This would seem to be almost axiomatic, but it's good to see some substantive research done on this.

I suspect some folks will be critical of the notion of "mean who are religious" feeling more guilt arising from watching pornography.  For some of these folks, I think the answer is not to refrain from viewing porn, but for religious people to abandon moral beliefs that conflict with viewing porn.  I see that as pretty irrational.  

I hope further study and inquiry will be forthcoming.

Well said.

This article offers a fairly acerbic (and perfunctory, and facile) comment on the above research: Big Surprise: Mormon University BYU Says All Porn Is Bad for You

Some excerpts:

So she starts with a big dose of Ad Hominem.  

The above-linked article, co-authored by Prof. Willoughby, is here: Damaged Goods: Perception of Pornography Addiction as a Mediator Between Religiosity and Relationship Anxiety Surrounding Pornography Use

The article had several hypotheses:

  • 1) More frequent pornography use will be associated with higher levels of relationship anxiety surrounding pornography use.
  • 2) Higher extrinsic and intrinsic religiosity will be associated with higher levels of relationship anxiety surrounding pornography use.
  • 3) Higher perceived pornography addiction will be associated with higher levels of relationship anxiety surrounding pornography use.
  • 4a) Perception of pornography addiction will mediate the association between pornography use and relationship anxiety surrounding pornography use.
  • 4b) Perception of pornography addiction will mediate the association between religiosity and relationship anxiety surrounding pornography use.

The results:

Some apparent implications:

Interesting stuff.

Back to the original article:

Um, not sure what to say to this last bit of vitriol.  Let's break it down:

I read this and thought "Huh, it sounds like she is teeing up some sort of partial defense of pornography."  

I think the interesting thing about this concession is that the "exploitation and abuse" is, I think, not a byproduct of the "porn industry," but is instead an inherent and substantive component of the actual "product" of that industry.

This is a pretty big strawman.  The BYU articles are pretty clinical.

Well, yes.  Constraining sex to marriage is an entirely reasonable point of view.  This seems odd, as the articles are assessing the use of pornography, not critiquing its production

As it turns out, the author, Emma Glassman-Hughes, authors a "Sex & Dating" column, and has elsewhere apparently written quite a bit extolling the virtues of "ethical" porn.

Thanks,

-Smac

I saw the article headline and browsed when this came out. How did they determine the arrow of causality? Does strife in a relationship result in an increase in porn use or vise versa? Seems like determining this should be done before drawing any substantive conclusions. YMMV. 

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3 hours ago, jkwilliams said:

Maybe I’m reading it wrong, but it sounds like they are saying porn is more of a problem when you think it is a problem. If you think it’s bad, whether for religious reasons or fear of addiction, it tends to loom larger than it really is. The guilt/shame cycle tends to repeat itself because people become overly consumed with guilt, which leads to feeling worse, and porn is an instant way of feeling “better.”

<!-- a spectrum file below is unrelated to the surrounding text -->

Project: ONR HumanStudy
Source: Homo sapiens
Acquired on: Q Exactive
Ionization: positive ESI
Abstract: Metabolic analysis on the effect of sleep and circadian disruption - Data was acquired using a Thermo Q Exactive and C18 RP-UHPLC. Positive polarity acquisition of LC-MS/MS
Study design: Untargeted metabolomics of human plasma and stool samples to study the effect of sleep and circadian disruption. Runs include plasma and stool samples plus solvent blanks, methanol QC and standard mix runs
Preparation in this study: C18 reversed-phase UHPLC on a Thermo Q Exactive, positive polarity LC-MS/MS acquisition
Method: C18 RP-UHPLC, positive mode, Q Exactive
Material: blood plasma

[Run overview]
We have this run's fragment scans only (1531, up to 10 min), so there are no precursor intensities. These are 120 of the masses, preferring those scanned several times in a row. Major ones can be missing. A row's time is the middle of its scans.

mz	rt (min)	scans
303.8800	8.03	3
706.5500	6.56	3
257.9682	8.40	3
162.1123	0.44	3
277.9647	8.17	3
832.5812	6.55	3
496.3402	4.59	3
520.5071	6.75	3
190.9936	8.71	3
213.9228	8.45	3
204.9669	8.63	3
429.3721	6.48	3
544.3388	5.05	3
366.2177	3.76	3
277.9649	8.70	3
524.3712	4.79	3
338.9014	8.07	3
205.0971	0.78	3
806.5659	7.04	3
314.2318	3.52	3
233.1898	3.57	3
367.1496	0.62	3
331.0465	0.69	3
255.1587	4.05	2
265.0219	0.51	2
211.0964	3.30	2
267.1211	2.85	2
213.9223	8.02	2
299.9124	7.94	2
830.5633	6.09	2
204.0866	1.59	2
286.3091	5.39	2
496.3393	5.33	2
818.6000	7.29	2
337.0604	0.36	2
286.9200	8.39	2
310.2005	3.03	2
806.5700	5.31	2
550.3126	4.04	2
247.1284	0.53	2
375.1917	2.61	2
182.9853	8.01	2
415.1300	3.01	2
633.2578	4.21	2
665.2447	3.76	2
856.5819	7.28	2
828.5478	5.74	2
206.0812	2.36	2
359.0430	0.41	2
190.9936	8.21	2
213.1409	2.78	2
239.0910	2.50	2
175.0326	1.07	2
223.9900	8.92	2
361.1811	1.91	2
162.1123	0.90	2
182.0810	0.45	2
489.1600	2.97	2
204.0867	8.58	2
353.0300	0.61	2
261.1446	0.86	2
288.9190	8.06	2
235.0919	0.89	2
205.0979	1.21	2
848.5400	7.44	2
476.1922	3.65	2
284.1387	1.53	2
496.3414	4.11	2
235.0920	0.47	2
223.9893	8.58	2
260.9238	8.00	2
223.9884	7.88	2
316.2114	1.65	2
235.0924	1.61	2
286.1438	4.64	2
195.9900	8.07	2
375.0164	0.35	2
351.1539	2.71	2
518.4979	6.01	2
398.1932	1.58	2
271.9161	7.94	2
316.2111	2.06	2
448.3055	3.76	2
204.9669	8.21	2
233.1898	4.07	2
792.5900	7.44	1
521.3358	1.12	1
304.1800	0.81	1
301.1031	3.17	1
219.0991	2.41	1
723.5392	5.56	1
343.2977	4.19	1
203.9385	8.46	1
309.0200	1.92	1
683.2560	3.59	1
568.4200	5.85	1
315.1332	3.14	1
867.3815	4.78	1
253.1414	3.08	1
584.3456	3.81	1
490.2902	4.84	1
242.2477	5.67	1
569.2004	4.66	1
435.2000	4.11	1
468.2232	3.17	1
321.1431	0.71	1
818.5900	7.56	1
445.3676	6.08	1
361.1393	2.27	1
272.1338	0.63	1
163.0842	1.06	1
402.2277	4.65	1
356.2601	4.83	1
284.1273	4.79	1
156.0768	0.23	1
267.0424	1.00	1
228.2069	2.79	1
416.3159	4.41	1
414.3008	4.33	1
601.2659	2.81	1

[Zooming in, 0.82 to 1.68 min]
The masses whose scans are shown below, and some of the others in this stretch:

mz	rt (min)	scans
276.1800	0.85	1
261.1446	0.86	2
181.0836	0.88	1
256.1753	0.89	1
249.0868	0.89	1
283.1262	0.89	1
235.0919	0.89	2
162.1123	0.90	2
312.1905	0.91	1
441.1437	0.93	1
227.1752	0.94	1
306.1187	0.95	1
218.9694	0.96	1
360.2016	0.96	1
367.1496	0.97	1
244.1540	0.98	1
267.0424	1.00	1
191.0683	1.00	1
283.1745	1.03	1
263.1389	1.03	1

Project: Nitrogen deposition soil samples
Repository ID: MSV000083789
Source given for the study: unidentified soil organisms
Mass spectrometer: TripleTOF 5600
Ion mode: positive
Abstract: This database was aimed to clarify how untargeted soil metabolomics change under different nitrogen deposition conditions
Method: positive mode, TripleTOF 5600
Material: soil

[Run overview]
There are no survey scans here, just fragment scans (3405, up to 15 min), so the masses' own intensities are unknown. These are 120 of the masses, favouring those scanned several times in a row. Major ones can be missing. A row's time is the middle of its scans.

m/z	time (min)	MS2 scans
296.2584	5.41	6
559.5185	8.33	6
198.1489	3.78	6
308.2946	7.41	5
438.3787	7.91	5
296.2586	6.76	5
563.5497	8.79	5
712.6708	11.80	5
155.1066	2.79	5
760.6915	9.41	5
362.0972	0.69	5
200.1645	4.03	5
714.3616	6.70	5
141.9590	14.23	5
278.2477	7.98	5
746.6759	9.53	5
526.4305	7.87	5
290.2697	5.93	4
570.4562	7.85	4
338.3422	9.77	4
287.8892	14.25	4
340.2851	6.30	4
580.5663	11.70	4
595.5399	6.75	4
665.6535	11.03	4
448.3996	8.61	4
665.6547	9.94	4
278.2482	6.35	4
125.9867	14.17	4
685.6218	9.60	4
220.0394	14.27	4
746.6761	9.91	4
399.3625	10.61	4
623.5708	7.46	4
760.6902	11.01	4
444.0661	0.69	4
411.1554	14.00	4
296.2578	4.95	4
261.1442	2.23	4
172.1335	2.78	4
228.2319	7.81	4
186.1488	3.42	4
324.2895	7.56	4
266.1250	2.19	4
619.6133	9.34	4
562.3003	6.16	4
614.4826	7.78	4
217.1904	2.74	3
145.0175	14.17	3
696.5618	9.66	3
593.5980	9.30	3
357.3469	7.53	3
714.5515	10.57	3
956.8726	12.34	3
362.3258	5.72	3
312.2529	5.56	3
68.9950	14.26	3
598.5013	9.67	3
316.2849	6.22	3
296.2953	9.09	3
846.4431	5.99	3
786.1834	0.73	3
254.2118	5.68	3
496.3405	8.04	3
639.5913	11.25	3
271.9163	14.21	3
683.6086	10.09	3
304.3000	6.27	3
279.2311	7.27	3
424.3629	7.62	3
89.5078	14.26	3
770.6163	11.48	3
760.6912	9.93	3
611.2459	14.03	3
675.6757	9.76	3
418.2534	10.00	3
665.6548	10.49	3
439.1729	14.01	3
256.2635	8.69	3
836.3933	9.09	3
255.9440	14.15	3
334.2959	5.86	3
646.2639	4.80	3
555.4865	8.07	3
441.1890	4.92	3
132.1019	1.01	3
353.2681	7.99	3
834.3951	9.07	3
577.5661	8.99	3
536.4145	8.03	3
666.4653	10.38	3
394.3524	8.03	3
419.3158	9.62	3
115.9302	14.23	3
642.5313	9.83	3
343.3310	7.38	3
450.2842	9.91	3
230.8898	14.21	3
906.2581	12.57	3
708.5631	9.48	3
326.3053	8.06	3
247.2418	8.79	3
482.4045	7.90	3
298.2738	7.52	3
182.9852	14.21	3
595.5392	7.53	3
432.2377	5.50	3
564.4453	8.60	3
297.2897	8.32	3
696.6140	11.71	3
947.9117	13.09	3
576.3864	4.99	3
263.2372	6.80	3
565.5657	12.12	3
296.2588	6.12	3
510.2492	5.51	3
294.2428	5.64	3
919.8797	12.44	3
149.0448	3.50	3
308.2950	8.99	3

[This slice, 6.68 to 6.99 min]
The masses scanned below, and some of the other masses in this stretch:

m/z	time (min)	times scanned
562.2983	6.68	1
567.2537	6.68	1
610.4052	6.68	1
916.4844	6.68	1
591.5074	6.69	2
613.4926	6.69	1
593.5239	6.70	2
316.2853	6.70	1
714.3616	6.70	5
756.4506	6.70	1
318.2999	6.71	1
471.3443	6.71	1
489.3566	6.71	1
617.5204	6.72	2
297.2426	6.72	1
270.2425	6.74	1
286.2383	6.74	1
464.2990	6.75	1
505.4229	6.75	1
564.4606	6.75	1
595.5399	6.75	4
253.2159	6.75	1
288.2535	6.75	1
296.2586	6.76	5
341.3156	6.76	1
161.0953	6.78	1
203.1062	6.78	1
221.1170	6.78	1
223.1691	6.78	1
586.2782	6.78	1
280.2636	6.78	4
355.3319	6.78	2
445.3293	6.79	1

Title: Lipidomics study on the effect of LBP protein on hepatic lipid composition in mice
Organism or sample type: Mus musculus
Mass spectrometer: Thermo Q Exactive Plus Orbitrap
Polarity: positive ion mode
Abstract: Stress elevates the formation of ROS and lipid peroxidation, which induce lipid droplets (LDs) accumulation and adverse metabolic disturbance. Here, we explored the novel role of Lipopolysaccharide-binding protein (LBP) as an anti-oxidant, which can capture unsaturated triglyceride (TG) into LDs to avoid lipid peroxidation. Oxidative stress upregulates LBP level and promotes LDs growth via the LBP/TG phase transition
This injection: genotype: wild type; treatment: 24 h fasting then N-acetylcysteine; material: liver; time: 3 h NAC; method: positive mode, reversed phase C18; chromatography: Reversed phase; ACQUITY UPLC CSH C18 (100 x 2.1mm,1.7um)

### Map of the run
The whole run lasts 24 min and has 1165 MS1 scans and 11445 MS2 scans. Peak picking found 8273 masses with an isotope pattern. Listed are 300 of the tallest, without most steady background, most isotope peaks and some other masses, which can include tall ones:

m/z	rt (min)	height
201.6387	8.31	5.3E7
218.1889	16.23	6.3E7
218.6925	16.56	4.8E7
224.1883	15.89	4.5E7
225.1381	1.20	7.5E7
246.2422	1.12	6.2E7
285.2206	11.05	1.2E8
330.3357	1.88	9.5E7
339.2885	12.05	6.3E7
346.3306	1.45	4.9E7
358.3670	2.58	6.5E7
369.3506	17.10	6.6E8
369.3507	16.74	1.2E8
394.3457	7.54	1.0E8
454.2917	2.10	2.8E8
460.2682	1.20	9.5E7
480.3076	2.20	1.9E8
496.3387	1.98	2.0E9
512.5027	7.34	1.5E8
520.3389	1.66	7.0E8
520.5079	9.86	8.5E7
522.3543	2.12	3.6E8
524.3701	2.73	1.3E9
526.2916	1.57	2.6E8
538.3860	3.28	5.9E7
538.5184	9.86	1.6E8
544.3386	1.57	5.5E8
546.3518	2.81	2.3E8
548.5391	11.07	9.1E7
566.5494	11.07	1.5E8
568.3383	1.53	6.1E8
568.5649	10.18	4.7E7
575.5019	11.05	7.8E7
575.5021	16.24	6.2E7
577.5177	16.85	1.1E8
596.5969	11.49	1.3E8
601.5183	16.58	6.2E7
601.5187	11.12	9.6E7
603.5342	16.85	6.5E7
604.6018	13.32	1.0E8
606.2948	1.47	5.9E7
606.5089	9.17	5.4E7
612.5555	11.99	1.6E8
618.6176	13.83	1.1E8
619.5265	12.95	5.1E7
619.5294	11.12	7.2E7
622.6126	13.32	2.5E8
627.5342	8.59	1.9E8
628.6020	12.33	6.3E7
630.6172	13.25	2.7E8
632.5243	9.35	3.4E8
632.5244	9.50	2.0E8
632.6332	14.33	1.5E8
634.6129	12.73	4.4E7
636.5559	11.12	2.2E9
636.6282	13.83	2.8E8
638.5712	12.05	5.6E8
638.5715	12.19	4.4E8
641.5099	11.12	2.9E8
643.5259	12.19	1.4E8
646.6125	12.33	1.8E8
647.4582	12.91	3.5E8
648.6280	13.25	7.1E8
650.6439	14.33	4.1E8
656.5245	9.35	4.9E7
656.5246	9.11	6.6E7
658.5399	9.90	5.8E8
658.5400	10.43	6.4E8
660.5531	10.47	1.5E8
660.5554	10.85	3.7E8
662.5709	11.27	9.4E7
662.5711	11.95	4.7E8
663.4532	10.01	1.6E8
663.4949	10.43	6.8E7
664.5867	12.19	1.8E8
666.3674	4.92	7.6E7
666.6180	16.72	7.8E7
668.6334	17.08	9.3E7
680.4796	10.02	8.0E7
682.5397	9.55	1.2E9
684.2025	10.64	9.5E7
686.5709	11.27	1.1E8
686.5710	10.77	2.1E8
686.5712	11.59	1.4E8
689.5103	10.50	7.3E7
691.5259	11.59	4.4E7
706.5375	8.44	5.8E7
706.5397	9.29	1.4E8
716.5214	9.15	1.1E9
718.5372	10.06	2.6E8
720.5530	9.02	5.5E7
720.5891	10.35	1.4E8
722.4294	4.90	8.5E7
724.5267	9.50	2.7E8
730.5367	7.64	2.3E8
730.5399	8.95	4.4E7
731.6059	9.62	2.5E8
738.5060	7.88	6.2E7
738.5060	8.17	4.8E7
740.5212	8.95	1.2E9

The other night I was talking to an ex-Mormon friend who just got engaged. After his divorce a number of years ago, he started looking at porn. The predictable guilt/shame cycle ensued. When he talked about it with his now-fiancée (also a former member), she said it wasn’t a big deal, and they talked about what interested him sexually. That broke the cycle, and he said he hasn’t looked at pornography in a long time. 

I’ve never been a regular user myself, but I did experience that cycle of shame,  partly out of residual religious guilt but also because I was afraid of addiction. I even went to an LDS 12-step meeting for about a year (all I can say is “yikes”—definitely not helpful). My therapist helped me see I wasn’t an addict and should stop feeling the crushing guilt. That broke the cycle for me, and it’s been years since I even thought about it. 

I think you nailed it, and I believe some couples can use soft porn or Netflix to help their situations. There's a lot of LDS or religious women and maybe men that struggle with sex because of the shame that's been behind it. And it may help women become aroused for their husband or else it's just all one sided. Some women can't get in the mood without some type of visual and when they are older, sex is painful without it.

I remember finding a playboy underneath my parent's bed. And my mom said it's the neighbor's and she was reading an article. I don't think she was lying, haha. But I do believe she left some info out, I was maybe 8 or 9 years old. 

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4 hours ago, jkwilliams said:

Maybe I’m reading it wrong, but it sounds like they are saying porn is more of a problem when you think it is a problem.

Yes, that is what it boils down to.  Porn is not the root problem, it is the symptom.  Until we understand that, treating it as the problem will only create more fuel for the fire.  When people stop beating themselves up over this issue, recovery becomes a lot easier and relationships can be saved when it is properly understood. 

The difficulty is that I think there are genuine problems with pornography in and of itself, but we need to remove the stigma and shame from it.  I don't think we want our kids to be viewing it, but we certainly shouldn't be shaming them for it either.  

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15 minutes ago, Hamilton Porter said:

It…inhibits you from making real connections with women.

I think it can lead to the objectification of women which can inhibit genuine connections, but I think the problem is largely the other way around.   It is the isolation and lack of connections/intimacy (not just with women) that is actually the fuel for the fire of pornography.    It ends up being a cycle that feeds on itself with devastating consequences, but the root causes usually develop before puberty even happens.